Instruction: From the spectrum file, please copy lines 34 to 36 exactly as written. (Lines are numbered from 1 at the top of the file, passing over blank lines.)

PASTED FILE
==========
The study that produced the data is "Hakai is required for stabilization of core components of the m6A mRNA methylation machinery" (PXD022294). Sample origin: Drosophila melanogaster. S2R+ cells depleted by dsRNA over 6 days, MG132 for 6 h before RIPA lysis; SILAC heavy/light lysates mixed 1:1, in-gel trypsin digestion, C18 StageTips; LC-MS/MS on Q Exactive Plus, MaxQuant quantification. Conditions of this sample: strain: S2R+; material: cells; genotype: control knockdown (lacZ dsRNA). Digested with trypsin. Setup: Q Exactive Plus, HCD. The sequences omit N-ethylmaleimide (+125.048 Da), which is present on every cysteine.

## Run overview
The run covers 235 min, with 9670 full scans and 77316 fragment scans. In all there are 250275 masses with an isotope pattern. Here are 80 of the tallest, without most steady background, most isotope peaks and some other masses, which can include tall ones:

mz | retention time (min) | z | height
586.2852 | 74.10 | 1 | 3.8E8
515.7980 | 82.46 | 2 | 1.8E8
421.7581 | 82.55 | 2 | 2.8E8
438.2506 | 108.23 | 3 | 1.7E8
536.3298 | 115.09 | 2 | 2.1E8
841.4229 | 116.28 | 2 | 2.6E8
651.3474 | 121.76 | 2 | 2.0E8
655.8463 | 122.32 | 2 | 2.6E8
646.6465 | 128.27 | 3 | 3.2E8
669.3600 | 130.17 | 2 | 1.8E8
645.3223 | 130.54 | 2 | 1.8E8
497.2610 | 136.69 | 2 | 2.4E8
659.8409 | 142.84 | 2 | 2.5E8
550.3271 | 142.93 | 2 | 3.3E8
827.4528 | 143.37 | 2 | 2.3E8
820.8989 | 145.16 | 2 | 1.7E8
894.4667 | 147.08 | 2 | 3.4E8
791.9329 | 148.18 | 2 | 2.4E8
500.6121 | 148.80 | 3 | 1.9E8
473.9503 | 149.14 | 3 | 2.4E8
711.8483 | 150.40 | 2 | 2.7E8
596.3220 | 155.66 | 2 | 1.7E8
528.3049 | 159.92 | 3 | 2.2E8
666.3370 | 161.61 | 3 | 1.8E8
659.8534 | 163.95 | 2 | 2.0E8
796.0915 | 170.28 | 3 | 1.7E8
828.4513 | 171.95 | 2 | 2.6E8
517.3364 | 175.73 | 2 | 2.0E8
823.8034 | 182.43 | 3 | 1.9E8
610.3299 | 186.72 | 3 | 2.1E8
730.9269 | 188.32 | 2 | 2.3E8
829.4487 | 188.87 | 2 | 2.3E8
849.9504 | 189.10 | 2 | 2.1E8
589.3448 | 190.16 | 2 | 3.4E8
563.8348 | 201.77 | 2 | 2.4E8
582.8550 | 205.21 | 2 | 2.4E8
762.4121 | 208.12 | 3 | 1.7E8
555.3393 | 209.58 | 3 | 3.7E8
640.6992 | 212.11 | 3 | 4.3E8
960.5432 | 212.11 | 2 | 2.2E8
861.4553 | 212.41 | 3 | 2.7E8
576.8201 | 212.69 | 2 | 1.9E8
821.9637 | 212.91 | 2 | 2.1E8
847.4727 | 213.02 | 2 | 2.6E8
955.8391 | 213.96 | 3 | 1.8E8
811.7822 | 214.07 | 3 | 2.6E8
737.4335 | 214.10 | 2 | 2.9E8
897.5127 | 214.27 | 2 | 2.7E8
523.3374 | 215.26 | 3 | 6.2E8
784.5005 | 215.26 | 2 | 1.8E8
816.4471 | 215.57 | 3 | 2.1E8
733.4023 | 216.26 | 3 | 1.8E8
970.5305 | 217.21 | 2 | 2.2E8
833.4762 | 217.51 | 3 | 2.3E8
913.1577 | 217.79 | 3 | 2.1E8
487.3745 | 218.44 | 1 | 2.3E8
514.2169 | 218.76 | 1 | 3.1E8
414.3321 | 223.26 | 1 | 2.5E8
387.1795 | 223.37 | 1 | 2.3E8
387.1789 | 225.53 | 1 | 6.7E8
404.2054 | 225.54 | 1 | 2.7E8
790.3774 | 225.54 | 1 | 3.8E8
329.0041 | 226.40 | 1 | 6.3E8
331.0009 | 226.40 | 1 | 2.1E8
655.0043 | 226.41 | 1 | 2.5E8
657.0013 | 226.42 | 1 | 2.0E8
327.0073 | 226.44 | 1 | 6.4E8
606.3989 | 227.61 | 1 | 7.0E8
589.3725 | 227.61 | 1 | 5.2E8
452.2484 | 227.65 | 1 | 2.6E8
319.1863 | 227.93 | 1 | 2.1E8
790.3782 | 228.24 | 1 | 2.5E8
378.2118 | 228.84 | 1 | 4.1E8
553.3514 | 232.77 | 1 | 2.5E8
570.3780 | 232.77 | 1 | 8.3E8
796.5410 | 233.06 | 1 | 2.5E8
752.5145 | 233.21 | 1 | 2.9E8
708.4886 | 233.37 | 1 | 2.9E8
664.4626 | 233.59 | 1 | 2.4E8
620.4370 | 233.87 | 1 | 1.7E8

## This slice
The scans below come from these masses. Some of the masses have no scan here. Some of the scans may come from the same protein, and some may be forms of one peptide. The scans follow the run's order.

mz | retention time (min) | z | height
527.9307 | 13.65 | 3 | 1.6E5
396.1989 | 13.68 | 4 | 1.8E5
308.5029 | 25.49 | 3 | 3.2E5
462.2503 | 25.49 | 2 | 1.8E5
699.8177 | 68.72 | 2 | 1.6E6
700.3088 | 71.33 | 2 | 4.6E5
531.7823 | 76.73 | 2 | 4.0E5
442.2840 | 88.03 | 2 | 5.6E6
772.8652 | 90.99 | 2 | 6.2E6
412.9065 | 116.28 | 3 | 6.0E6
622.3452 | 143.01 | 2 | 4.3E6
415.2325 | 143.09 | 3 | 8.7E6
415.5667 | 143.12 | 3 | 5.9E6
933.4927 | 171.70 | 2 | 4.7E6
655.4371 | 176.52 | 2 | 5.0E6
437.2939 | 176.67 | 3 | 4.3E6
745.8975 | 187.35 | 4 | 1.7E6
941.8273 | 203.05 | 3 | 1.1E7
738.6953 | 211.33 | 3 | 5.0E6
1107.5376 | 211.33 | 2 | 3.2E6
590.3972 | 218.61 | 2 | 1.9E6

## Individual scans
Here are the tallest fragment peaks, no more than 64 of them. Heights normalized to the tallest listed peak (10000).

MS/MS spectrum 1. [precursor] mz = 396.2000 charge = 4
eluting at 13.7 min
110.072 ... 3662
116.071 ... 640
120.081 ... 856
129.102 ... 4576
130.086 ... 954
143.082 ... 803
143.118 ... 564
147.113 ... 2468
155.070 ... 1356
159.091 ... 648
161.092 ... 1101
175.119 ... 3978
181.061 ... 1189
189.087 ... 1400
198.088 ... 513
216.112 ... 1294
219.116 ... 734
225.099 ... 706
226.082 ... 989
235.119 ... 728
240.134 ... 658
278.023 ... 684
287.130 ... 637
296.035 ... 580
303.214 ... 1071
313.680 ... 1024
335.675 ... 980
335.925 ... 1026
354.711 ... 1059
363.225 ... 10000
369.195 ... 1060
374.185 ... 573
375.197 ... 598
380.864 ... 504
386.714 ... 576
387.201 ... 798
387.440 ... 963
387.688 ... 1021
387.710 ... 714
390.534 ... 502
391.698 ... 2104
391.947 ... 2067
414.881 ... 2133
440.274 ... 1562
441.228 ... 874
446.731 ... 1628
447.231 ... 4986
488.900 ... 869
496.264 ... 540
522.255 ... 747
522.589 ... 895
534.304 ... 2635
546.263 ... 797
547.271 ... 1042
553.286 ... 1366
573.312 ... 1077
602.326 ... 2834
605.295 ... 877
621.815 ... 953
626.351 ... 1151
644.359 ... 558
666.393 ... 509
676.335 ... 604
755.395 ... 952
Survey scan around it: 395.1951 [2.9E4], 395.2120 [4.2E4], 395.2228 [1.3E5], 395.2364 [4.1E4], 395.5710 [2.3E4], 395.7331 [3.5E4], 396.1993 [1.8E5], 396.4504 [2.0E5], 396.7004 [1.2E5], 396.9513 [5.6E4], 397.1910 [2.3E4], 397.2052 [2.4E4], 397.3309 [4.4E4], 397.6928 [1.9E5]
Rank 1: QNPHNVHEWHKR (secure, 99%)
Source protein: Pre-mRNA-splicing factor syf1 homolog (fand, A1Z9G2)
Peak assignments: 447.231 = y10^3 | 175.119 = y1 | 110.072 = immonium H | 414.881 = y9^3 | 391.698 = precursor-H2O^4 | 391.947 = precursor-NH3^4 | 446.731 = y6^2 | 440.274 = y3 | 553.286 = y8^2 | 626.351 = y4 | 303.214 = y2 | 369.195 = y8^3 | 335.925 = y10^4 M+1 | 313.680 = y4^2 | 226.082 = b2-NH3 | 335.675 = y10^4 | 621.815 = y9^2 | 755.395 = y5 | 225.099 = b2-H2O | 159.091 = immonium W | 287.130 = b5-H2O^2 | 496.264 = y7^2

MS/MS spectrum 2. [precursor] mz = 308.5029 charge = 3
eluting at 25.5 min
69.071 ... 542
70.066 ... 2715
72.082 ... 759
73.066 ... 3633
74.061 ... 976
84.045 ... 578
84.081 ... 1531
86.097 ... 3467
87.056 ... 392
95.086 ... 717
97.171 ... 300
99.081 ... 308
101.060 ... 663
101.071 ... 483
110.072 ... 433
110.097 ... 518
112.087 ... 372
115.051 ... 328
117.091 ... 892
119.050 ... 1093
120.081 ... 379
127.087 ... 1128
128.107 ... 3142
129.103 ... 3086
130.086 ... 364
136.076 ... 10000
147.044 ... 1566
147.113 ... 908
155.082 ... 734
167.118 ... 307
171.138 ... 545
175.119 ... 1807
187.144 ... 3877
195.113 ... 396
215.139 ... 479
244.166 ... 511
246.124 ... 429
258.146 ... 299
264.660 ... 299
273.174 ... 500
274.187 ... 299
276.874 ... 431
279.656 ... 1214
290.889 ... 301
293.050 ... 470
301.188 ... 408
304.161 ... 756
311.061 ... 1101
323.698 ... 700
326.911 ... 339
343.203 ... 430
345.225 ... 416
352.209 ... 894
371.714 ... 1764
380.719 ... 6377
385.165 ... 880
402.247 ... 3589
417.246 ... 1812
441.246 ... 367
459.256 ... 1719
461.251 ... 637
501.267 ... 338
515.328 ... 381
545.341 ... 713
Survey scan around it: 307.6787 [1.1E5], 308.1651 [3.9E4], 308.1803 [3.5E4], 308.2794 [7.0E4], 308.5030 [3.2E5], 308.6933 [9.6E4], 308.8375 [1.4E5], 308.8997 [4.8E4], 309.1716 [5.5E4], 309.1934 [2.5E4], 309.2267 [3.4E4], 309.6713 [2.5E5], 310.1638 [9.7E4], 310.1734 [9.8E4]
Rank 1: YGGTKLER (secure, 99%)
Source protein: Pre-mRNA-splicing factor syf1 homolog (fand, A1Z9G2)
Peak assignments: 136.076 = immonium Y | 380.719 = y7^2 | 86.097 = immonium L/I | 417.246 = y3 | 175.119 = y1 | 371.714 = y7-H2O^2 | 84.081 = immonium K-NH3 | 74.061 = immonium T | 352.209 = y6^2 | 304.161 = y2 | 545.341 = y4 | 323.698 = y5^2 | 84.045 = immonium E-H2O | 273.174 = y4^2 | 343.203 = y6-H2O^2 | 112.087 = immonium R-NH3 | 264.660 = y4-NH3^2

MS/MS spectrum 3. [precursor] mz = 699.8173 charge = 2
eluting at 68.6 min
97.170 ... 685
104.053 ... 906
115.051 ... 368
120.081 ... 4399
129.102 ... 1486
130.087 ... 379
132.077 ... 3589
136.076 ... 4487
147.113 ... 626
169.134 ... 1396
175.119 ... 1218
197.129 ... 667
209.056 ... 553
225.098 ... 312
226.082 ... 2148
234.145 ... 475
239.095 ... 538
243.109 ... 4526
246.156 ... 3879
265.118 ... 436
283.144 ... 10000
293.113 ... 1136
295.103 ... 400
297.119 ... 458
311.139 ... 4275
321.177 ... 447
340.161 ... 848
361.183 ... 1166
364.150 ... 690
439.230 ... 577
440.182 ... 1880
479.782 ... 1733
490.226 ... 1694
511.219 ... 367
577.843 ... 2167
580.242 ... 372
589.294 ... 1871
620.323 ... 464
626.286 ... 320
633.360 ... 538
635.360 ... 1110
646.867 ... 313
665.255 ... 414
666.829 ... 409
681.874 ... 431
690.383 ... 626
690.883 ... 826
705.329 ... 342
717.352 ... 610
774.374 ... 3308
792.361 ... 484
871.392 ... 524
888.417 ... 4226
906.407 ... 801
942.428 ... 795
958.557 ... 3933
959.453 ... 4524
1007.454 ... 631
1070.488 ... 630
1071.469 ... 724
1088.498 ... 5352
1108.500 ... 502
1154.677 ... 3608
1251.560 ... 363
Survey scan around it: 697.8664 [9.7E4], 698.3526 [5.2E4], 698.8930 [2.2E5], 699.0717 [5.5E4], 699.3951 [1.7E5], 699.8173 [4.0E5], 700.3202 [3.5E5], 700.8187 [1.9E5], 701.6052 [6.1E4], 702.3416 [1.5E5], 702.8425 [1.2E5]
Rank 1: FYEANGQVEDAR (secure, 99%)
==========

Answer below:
610.3299 | 186.72 | 3 | 2.1E8
730.9269 | 188.32 | 2 | 2.3E8
829.4487 | 188.87 | 2 | 2.3E8